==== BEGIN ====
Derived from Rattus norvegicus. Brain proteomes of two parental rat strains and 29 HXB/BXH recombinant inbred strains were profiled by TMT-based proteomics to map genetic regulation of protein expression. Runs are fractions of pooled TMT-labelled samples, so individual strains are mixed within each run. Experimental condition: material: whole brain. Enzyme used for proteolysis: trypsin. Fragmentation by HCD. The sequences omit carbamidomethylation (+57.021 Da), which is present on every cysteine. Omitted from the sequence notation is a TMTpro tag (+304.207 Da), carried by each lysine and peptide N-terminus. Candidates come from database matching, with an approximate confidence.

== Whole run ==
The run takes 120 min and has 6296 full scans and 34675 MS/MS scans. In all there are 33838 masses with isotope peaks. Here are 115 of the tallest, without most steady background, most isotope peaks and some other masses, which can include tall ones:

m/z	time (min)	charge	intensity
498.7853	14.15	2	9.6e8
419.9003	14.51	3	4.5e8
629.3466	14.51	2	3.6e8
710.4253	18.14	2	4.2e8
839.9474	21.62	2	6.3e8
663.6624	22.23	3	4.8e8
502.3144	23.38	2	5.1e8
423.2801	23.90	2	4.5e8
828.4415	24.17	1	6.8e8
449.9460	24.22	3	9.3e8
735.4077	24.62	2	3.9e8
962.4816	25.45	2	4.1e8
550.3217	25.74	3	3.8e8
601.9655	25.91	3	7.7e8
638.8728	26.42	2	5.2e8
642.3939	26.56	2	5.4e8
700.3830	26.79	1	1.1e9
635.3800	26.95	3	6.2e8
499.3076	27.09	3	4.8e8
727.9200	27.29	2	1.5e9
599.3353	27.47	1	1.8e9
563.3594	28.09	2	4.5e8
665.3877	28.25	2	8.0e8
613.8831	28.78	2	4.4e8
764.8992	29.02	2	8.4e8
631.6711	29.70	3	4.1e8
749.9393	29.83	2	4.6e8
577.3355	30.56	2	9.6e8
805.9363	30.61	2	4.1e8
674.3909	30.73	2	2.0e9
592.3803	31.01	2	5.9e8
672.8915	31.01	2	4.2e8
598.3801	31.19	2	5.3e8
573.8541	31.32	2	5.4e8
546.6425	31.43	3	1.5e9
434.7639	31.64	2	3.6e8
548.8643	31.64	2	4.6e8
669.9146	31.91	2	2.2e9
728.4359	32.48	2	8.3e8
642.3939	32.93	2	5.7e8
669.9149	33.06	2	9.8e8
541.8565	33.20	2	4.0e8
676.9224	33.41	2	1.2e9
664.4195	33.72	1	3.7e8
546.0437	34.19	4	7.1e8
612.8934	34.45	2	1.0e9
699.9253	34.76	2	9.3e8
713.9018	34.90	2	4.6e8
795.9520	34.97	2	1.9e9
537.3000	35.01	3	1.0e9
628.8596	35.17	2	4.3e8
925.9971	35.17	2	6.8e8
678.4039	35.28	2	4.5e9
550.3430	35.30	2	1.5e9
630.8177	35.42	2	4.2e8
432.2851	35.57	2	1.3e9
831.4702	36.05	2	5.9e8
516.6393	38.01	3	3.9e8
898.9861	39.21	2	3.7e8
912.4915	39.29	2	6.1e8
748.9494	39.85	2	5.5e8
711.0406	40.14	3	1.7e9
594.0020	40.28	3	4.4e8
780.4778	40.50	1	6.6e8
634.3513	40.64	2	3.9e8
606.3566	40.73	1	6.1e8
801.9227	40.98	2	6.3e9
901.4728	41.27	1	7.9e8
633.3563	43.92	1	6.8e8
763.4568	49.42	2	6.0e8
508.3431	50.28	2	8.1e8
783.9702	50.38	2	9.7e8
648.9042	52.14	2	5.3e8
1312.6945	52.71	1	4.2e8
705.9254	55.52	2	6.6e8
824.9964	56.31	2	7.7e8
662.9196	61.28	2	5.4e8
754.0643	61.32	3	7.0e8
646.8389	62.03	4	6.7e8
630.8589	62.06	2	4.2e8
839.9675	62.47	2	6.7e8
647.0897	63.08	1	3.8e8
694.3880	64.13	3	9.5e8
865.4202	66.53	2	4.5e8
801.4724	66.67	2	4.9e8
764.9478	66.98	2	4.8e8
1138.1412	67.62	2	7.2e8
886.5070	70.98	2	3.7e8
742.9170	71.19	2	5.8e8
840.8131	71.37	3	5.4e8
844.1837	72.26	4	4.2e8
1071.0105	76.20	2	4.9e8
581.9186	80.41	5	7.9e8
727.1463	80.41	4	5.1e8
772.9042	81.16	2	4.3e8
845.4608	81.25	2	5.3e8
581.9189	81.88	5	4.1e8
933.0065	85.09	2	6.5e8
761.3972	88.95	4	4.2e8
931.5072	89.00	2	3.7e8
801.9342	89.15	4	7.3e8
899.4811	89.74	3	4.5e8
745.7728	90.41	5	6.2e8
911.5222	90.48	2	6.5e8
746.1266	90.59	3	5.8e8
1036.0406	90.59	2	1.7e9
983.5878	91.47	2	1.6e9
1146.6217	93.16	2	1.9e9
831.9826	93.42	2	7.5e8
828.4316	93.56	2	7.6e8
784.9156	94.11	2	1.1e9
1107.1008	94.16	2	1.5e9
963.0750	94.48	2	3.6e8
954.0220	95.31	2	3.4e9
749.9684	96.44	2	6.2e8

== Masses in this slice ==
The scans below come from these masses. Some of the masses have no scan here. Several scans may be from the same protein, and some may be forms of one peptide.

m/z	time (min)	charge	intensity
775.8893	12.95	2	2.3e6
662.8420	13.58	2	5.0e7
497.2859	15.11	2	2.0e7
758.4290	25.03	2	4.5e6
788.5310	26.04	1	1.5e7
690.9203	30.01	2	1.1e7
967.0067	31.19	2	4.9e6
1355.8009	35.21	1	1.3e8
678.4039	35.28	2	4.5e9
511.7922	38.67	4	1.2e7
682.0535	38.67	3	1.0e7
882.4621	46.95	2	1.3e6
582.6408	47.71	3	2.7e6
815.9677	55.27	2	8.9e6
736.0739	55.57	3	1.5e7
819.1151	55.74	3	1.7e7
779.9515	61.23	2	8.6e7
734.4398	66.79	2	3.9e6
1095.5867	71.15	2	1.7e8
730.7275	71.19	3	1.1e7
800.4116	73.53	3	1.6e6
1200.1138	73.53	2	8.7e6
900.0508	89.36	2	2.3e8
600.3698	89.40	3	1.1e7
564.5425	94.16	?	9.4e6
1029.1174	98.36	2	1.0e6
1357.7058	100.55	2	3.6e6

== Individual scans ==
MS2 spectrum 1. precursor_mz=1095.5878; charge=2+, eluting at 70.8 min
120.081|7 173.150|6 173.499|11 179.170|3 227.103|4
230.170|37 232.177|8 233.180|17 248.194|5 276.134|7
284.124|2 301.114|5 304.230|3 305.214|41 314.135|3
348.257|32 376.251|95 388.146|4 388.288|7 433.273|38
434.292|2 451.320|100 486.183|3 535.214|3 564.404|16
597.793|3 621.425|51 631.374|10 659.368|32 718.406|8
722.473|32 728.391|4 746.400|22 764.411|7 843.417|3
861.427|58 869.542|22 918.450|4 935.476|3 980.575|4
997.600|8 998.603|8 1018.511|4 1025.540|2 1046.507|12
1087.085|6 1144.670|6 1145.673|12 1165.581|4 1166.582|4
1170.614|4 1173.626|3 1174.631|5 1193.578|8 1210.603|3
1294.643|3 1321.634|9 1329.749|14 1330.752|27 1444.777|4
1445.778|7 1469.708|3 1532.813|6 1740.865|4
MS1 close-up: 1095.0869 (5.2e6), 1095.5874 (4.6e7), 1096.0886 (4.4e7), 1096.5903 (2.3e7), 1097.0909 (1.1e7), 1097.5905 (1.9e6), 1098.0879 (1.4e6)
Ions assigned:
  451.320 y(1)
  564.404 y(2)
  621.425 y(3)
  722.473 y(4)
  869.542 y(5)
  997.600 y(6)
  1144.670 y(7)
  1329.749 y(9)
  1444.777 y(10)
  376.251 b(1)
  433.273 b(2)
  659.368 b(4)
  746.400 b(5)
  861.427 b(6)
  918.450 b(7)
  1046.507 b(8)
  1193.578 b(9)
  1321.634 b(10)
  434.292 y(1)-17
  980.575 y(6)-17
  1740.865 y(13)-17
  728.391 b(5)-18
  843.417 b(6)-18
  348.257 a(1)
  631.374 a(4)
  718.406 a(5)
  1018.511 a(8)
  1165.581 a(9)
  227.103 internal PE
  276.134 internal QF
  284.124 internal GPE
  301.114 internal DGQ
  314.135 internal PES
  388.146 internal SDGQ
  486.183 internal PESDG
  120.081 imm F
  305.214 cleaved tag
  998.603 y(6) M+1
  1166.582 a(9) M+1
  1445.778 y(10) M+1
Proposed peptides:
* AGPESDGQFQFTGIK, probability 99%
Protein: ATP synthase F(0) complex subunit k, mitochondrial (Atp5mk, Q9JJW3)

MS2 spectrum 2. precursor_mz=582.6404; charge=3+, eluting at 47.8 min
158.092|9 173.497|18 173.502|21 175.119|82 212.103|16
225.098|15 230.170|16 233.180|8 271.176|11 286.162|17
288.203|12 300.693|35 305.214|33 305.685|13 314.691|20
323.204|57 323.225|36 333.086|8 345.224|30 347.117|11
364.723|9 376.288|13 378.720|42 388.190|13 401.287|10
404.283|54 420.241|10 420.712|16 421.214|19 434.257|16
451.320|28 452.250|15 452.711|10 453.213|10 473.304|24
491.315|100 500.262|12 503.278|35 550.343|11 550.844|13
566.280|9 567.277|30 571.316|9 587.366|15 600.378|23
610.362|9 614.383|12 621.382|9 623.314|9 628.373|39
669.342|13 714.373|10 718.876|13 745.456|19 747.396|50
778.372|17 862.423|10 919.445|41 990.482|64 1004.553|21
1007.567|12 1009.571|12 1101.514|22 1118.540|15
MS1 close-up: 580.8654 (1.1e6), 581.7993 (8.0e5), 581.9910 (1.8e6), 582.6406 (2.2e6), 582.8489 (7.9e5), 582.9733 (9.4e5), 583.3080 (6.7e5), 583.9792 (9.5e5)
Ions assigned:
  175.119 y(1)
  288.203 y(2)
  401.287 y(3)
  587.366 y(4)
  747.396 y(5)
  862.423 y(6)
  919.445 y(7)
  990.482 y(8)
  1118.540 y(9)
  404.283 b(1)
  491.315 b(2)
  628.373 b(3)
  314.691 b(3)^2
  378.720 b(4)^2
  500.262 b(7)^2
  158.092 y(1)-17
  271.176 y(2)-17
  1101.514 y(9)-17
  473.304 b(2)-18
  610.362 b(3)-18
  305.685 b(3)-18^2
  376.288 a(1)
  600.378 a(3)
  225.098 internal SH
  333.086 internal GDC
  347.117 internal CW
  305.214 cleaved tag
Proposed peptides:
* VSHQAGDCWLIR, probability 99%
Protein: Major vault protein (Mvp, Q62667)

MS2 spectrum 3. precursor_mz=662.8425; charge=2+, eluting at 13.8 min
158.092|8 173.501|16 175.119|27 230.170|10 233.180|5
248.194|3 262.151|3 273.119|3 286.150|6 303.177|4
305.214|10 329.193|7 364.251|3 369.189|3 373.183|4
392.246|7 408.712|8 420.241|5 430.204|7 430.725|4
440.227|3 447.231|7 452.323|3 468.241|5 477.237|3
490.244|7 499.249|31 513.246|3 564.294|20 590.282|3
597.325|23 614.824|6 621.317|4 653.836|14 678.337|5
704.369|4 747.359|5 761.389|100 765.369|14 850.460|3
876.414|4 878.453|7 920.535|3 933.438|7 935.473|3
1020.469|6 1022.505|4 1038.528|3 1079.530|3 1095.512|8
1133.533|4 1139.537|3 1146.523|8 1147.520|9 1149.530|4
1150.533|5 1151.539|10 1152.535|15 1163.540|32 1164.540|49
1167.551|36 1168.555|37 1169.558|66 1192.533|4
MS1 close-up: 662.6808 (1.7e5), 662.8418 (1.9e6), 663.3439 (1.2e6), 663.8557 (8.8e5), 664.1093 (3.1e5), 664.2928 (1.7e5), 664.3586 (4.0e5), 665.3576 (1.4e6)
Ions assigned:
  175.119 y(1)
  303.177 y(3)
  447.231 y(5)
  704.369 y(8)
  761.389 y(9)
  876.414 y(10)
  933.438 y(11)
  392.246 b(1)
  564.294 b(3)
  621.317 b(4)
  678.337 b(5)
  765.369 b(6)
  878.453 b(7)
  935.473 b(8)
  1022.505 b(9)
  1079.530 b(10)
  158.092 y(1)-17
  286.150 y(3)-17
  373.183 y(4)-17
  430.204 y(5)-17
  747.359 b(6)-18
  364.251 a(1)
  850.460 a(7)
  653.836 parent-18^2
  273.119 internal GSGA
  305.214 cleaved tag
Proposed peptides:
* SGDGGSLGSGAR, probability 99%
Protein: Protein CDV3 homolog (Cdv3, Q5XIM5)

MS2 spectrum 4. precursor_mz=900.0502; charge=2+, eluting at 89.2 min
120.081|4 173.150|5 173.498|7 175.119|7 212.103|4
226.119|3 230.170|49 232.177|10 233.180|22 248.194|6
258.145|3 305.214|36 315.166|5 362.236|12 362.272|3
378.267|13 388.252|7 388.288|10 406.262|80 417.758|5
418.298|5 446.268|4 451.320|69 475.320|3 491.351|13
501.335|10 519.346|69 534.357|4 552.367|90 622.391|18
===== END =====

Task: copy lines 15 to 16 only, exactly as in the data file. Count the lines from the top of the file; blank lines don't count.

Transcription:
735.4077	24.62	2	3.9e8
962.4816	25.45	2	4.1e8